Most people have at least heard of the Shroud and are vaguely aware that it bears what appears to be an imprint of a man’s face, an image reproduced around the world as the true face of Christ. Fewer realize the full extent of the image. The cloth is nearly 4.5 meters long and is marked not just with a face but with two complete impressions, front and back, of a man’s flogged and crucified body. Of the two figures, it is the frontal one, inevitably, that grabs the attention. Here we see the well-known face, a bearded mask housing a pair of glowing, owlish eyes, the hair and forehead flecked with blood. The body appears physically robust. A major wound is visible below the chest on the right-hand side, which seems to match the report that, as Jesus hung on the cross, a soldier pierced his side with a spear (John 19.34). Lower down, rivulets of blood traverse the forearms, stemming apparently from nail-wounds in the wrists, only one of which can be seen. The arms are crossed. The rather spindly hands are placed decorously over the groin. The whole figure is clearly legible, except for the feet, which disappear into blood-stained nothingness.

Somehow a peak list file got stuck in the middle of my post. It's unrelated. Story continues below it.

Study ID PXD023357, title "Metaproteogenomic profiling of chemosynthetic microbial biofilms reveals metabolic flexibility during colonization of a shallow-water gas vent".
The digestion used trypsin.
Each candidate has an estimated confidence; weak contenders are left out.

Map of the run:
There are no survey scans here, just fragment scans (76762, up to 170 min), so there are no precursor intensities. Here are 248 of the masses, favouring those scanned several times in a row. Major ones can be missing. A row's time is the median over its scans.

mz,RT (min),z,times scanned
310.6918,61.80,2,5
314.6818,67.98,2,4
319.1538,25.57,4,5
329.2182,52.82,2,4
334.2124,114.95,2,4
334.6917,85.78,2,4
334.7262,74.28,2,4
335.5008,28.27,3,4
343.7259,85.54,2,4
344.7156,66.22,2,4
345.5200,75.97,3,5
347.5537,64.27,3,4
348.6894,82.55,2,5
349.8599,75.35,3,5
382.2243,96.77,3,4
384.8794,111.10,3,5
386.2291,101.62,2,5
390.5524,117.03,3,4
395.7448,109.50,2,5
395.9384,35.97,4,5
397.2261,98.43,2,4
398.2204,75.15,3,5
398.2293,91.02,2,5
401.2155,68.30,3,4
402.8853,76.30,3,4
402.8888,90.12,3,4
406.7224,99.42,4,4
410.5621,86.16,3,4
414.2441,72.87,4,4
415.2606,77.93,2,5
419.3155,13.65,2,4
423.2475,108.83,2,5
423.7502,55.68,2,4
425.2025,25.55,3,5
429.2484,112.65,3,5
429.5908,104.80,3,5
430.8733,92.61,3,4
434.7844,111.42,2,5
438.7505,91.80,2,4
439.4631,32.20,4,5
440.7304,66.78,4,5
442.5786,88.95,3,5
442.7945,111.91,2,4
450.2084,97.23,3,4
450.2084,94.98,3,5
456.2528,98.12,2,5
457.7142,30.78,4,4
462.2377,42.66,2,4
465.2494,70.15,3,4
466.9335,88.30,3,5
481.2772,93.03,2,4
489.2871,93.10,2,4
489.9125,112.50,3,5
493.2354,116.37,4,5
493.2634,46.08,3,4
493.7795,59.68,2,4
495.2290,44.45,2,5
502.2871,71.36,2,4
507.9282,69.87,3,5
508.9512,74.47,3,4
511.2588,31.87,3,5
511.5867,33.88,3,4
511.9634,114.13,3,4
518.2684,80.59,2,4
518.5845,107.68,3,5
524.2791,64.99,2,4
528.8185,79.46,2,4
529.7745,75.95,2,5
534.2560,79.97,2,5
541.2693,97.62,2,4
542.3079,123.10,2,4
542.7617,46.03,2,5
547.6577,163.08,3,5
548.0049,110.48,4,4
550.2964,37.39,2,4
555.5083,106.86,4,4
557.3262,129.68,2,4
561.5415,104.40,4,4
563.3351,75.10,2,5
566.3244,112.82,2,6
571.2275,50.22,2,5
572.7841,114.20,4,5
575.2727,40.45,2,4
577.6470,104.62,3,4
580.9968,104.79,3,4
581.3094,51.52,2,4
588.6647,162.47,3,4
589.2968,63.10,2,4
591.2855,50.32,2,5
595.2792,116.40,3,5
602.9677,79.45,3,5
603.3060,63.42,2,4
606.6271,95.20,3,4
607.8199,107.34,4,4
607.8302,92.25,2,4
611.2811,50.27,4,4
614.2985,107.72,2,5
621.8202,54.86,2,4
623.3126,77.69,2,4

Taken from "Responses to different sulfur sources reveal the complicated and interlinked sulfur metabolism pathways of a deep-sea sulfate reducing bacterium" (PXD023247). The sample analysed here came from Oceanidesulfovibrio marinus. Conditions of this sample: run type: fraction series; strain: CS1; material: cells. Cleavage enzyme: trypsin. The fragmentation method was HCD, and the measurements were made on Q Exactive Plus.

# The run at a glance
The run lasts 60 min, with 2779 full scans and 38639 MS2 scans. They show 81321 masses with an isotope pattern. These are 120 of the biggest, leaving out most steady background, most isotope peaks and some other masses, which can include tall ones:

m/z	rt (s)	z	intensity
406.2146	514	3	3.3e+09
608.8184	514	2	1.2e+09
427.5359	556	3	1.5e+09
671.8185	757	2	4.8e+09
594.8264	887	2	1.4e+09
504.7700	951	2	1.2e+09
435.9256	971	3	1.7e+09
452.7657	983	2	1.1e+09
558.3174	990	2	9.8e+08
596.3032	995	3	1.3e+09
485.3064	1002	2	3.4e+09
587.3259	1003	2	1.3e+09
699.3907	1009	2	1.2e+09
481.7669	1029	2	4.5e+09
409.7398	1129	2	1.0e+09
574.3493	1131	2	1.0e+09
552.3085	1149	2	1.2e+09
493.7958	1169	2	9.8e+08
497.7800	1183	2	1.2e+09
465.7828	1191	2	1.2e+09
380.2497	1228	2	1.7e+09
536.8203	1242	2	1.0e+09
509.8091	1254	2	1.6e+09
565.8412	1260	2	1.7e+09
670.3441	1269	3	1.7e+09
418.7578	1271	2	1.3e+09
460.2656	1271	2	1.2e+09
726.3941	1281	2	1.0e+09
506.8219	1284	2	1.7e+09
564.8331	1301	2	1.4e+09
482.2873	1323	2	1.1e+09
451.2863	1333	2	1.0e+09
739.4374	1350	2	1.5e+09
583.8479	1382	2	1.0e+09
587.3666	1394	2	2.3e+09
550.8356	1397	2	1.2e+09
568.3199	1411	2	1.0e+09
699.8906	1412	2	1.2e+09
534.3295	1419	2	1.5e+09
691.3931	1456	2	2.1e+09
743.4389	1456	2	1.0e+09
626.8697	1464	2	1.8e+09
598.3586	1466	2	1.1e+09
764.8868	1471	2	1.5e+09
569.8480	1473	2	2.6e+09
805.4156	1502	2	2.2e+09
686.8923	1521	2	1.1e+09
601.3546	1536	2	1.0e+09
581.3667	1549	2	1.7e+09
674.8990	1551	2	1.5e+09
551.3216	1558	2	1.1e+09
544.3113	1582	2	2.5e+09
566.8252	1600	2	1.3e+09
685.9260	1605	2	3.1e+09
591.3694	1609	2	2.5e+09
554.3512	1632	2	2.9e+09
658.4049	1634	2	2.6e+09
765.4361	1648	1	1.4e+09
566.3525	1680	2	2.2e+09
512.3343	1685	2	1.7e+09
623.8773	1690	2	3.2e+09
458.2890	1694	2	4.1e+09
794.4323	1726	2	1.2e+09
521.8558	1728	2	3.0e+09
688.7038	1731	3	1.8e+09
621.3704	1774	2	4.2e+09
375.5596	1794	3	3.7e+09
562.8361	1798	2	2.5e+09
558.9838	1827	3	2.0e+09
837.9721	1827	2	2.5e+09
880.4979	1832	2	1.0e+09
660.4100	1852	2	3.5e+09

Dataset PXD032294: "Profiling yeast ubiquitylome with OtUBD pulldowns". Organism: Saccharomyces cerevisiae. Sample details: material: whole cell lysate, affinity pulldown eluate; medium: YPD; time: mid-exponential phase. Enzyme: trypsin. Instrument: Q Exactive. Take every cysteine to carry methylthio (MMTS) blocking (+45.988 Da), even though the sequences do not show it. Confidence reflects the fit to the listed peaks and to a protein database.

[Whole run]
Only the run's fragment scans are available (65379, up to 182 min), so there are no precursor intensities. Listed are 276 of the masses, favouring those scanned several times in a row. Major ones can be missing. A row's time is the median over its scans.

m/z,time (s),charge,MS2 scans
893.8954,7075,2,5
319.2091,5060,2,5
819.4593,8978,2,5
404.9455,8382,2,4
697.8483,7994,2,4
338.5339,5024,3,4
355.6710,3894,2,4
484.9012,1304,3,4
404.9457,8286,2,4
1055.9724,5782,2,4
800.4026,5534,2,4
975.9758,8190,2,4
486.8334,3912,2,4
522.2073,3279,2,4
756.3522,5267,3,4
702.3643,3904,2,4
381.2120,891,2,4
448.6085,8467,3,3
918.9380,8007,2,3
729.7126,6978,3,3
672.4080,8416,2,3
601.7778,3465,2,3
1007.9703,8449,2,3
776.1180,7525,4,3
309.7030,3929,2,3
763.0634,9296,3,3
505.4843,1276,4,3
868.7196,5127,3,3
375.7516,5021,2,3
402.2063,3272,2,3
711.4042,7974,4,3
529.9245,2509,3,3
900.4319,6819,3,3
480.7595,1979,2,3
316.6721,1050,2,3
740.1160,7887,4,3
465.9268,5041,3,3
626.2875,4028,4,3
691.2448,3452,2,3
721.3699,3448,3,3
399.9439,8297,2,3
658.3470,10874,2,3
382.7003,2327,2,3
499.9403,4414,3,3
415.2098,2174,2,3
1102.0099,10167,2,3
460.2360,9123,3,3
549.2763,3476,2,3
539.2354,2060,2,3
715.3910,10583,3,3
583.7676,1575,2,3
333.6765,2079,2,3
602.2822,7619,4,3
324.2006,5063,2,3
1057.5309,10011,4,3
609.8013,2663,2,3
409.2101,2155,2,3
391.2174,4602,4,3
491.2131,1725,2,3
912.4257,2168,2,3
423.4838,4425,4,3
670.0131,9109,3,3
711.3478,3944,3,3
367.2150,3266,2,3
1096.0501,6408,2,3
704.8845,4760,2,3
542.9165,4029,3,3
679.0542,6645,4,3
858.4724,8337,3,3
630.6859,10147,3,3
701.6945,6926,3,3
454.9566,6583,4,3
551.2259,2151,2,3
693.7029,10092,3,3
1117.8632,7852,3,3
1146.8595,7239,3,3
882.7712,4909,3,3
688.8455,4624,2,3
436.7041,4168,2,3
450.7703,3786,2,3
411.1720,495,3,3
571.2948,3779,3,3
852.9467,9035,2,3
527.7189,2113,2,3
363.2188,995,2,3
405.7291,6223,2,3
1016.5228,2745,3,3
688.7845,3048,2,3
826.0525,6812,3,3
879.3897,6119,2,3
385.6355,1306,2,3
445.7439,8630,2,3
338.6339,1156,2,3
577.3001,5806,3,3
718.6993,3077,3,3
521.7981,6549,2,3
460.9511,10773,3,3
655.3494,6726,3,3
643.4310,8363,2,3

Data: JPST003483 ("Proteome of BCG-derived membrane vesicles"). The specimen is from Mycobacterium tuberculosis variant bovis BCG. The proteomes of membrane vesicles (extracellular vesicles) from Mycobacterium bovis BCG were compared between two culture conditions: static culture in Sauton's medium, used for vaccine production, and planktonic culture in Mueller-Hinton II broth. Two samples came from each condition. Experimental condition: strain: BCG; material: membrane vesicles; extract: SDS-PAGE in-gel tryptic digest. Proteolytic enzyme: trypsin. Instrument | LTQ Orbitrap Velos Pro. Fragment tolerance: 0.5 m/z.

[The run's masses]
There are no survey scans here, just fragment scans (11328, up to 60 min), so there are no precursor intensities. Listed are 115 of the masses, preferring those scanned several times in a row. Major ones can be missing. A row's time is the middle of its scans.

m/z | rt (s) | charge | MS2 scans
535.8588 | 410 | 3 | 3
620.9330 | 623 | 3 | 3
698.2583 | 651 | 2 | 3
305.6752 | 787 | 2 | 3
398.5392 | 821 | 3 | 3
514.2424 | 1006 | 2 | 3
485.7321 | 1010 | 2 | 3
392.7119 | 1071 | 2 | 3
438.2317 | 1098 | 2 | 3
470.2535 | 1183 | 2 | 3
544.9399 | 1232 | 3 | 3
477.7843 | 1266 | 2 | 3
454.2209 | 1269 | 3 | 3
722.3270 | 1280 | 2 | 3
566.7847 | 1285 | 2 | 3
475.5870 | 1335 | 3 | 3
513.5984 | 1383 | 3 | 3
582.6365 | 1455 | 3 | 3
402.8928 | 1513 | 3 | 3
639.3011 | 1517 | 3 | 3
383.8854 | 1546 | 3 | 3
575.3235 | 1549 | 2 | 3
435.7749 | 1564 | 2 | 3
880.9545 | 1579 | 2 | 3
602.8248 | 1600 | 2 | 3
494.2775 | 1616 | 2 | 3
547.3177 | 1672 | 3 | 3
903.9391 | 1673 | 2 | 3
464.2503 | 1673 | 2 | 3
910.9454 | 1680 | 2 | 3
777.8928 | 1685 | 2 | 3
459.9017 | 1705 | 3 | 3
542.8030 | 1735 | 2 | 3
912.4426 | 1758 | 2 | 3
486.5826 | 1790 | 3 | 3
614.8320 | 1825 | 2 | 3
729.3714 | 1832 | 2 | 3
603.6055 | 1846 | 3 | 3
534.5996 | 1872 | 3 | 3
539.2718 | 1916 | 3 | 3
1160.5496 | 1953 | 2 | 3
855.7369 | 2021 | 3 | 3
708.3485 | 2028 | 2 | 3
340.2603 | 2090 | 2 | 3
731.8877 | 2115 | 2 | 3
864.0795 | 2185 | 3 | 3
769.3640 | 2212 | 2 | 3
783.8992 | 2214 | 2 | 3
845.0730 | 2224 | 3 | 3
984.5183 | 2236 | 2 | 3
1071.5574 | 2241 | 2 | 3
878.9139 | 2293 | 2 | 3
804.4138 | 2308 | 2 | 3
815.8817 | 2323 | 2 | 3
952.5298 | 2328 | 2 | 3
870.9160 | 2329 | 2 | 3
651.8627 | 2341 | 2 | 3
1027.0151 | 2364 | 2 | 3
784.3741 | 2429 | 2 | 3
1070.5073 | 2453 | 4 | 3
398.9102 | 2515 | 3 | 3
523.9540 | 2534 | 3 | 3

Relatively misshapen and formless, the dorsal figure is perhaps even more expressive of physical torment. The marks of the flail are seen more clearly here, covering every part of the body from the shoulders to the calves. The scalp is ringed by minor blood-flows, recalling the crown of thorns. The feet, which appear to overlap, bear the bloody traces of nail-wounds. The most peculiar features are two messy pools of watery blood, which run into each other across the small of the back. These bring to mind John’s strange report that, when the soldier thrust his spear into Jesus’s side, ‘there came out blood and water’ (John 19.34).
Read the full extract: The Shroud of Turin and Thomas de Wesselow’s ‘The Sign’ – The Daily Beast